Mr. Falkowitz, other security executives and insurance underwriters say the status quo is untenable. Security companies have promised to protect their clients from cyberattacks, while ignoring the less secure vendors, consultants and distributors in clients’ supply chains.
Area 1 has started extending its services to its clients’ principal vendors as part of its core offering, something that most security companies have been reluctant to do.
“It’s our job to protect your business,” Mr. Falkowitz said. “We’re not going to sell software to every five-person mom-and-pop shop, so why not extend our services to those vendors for free?”
Companies like BitSight Technologies and SecurityScorecard in have developed a rating system that allows corporations and government agencies to evaluate how hacker-friendly vendors and other third parties are.
BitSight uses a scoring system of 250 to 900, similar to a credit score. SecurityScorecard gives grades from A to F.
“You could have the most technically secure organization in the world, but the common denominator is people, and they are always susceptible,” said Jay Kaplan, chief executive of Synack, a security company.
Corporations hire Synack to perform sophisticated “penetration tests” of their networks, and increasingly those of their suppliers. Synack then works with hackers they consider trustworthy, many of them freelancers, to find weaknesses in their clients’ systems.
Some of Synack’s clients — and increasingly some insurance underwriters — have started asking the company to look into possible vendors. When Synack gets a vendor’s permission, it performs a full-fledged penetration test to try to break into its network. When it does not have permission, Synack’s hackers scan for open connections like wide-open ports and servers and easily crackable passwords to get a sense of a vendor’s security.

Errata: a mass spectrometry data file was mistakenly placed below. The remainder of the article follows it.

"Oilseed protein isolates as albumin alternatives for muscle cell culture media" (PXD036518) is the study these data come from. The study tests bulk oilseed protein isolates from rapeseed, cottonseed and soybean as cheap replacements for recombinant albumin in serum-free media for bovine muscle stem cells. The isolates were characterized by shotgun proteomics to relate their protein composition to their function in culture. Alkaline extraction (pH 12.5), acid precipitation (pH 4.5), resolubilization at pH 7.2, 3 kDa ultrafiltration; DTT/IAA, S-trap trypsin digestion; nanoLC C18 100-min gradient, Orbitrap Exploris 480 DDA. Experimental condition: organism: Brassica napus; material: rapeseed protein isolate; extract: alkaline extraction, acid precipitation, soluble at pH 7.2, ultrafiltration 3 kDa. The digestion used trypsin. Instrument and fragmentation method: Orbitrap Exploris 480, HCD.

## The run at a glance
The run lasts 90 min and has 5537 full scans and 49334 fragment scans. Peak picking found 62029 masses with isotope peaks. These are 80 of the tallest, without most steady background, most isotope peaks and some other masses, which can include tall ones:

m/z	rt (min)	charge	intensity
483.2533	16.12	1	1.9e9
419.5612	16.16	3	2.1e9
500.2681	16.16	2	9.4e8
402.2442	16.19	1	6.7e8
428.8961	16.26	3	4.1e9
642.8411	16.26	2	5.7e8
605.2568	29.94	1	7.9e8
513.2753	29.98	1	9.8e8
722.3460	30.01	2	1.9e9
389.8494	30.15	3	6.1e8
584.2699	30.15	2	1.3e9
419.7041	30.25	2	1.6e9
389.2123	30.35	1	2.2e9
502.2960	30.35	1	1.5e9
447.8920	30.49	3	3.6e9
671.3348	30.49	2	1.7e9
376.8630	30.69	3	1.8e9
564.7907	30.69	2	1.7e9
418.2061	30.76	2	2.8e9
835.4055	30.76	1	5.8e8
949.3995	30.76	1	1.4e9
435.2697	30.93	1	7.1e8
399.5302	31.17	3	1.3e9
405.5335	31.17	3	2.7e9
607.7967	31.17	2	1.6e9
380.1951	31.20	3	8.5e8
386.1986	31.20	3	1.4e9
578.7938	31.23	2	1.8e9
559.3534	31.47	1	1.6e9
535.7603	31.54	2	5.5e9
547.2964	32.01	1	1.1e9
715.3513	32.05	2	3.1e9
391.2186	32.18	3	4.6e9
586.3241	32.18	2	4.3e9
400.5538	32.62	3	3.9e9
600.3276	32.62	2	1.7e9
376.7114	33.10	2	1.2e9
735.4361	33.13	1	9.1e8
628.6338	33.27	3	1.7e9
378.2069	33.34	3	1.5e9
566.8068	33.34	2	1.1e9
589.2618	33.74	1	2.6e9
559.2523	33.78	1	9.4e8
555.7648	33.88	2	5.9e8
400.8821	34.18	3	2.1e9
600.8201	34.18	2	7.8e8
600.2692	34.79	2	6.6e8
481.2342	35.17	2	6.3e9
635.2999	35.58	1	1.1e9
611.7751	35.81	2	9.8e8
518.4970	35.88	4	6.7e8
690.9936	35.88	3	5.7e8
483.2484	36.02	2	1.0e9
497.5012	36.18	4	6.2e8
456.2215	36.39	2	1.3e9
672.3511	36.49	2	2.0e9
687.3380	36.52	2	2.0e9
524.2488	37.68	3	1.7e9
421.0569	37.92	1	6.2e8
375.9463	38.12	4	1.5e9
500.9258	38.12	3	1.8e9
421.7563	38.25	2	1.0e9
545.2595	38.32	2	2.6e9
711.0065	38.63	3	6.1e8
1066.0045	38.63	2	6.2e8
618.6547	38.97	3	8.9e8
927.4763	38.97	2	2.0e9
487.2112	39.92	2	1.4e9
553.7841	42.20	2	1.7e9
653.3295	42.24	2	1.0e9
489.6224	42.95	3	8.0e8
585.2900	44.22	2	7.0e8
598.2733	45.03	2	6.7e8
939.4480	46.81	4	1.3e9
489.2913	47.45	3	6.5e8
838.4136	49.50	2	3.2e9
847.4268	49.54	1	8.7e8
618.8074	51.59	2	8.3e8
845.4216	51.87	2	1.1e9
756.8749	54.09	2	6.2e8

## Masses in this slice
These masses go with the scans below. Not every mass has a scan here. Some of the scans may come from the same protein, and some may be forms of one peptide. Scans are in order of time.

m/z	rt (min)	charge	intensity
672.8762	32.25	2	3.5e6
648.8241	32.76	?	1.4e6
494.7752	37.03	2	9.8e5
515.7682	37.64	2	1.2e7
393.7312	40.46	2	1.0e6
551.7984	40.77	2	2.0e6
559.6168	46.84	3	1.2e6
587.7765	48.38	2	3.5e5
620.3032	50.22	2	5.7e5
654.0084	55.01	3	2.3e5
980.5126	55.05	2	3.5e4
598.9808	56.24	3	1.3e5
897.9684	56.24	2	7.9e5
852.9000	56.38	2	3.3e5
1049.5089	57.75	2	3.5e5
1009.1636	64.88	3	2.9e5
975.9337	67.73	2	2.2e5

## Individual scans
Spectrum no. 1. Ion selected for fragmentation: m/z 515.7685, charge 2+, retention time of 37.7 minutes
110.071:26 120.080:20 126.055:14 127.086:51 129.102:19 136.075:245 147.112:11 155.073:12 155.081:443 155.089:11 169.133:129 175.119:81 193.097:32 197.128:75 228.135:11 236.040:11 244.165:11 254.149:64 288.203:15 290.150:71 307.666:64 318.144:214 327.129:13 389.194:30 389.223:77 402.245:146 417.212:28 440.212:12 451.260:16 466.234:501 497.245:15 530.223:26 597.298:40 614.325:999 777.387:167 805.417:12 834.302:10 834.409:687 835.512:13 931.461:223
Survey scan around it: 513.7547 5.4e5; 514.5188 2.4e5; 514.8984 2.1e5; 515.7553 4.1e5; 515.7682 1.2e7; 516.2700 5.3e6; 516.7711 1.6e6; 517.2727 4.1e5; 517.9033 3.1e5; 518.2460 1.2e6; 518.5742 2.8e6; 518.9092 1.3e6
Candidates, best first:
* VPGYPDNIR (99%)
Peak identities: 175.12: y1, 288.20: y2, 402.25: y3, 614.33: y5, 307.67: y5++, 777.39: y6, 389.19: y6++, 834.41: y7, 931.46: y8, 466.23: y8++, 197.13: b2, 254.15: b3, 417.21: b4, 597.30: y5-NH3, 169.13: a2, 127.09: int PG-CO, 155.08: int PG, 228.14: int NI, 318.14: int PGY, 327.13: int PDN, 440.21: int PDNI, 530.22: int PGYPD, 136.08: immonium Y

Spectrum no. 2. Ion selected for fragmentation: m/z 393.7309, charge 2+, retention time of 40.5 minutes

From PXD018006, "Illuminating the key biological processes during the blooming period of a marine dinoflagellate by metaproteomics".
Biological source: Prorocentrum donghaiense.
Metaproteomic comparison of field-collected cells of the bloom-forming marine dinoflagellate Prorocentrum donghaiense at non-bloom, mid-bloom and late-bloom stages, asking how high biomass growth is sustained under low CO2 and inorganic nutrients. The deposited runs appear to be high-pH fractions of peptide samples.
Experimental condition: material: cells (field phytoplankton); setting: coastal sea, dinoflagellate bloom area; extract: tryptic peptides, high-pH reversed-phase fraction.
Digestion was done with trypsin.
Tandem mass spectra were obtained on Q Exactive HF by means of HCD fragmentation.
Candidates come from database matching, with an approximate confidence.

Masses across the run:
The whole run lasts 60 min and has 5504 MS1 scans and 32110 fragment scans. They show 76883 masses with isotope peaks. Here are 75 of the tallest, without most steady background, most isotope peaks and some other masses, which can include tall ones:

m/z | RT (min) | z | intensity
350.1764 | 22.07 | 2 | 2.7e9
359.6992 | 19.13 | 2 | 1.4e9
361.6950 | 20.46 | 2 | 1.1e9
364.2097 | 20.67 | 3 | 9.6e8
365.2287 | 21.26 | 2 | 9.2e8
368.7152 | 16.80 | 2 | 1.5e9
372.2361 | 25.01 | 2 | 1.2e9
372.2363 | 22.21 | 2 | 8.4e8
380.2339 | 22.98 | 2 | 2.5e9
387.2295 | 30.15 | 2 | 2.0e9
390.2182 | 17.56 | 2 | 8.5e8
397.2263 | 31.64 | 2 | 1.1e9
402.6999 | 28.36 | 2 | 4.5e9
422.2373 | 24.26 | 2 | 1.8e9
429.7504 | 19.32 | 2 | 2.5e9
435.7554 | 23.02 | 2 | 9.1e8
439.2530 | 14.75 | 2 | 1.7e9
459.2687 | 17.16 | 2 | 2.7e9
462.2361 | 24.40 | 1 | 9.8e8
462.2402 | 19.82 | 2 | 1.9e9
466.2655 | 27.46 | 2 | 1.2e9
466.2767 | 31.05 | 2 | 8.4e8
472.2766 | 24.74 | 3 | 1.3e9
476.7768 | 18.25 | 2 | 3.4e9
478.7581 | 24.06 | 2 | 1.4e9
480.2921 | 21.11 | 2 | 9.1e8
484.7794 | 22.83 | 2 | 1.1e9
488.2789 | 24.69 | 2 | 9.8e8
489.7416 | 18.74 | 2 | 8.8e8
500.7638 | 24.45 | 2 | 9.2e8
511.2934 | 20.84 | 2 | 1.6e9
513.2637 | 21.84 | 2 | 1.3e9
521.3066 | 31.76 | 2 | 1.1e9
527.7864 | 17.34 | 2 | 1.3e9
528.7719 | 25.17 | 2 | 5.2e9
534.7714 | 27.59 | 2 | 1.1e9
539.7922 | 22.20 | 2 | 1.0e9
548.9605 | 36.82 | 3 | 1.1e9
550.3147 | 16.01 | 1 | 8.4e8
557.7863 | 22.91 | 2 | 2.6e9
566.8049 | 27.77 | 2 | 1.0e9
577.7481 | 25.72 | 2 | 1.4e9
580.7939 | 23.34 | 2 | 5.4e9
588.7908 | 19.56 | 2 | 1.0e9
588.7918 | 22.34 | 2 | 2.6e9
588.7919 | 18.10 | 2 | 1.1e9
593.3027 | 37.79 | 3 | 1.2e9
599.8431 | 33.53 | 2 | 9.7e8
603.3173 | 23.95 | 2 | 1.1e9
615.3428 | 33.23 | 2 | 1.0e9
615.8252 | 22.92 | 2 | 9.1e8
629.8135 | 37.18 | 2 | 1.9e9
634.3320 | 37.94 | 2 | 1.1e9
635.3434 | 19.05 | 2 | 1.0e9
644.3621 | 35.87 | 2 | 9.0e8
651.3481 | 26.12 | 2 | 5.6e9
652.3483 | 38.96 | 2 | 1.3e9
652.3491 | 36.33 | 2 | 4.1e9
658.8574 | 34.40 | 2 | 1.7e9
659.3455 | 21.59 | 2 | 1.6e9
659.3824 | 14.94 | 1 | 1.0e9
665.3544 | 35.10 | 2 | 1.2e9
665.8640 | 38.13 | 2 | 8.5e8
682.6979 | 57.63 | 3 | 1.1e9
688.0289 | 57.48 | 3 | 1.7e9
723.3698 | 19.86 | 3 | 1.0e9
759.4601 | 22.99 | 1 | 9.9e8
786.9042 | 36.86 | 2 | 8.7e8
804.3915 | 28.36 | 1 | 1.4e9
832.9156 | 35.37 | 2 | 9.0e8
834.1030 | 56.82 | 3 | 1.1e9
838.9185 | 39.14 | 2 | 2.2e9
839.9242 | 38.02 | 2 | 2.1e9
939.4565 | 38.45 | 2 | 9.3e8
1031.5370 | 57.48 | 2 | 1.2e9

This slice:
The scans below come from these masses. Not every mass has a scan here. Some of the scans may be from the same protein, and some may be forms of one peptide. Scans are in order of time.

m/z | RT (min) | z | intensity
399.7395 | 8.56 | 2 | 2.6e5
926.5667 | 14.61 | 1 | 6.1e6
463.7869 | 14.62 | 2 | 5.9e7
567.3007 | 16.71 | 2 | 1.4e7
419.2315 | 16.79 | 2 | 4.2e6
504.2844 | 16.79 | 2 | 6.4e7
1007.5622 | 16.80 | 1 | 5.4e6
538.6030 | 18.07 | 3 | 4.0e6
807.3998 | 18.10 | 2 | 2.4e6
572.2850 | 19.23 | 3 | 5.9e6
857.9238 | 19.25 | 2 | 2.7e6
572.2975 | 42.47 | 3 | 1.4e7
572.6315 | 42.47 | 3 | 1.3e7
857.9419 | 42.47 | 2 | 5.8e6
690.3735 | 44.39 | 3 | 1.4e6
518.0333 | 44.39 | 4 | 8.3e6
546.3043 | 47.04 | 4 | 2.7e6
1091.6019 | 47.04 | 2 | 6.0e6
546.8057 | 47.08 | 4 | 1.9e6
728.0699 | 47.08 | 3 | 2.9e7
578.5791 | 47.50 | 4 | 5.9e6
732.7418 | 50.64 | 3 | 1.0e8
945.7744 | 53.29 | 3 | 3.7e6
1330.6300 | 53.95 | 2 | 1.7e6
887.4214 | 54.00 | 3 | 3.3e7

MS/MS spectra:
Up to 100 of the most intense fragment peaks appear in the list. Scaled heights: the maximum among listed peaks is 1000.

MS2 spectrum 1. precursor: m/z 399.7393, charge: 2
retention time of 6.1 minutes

Most likely, hackers with bad intent are looking to do the same. For years, hackers tried to extort money from companies by taking their websites offline with floods of internet traffic — often during prime holiday shopping — and not letting up until their victims paid. More recently, cybercriminals have deployed ransomware, malware that encrypts data and locks out the user.
Now hackers are resorting to old-fashioned extortion. Last year, TheDarkOverlord — the hacker believed to be behind the attacks against Netflix and Hollywood studios — menaced a midsize investment bank, a glue company, a cancer charity, health care providers and other charities across the country.
In each case, the hacker made what it called a “handsome business proposal”: Pay a ransom, or see files deleted, sold or published online.
In January, hackers breached Little Red Door Cancer Services of East Central Indiana, wiping its servers and backups and demanding that it pay 50 bitcoin, about $80,000, to have the data restored.
These days, TheDarkOverlord has focused on the entertainment industry, where it found that it can easily get to Hollywood’s crown jewels — its unreleased content. And there’s more money in Hollywood than in charity.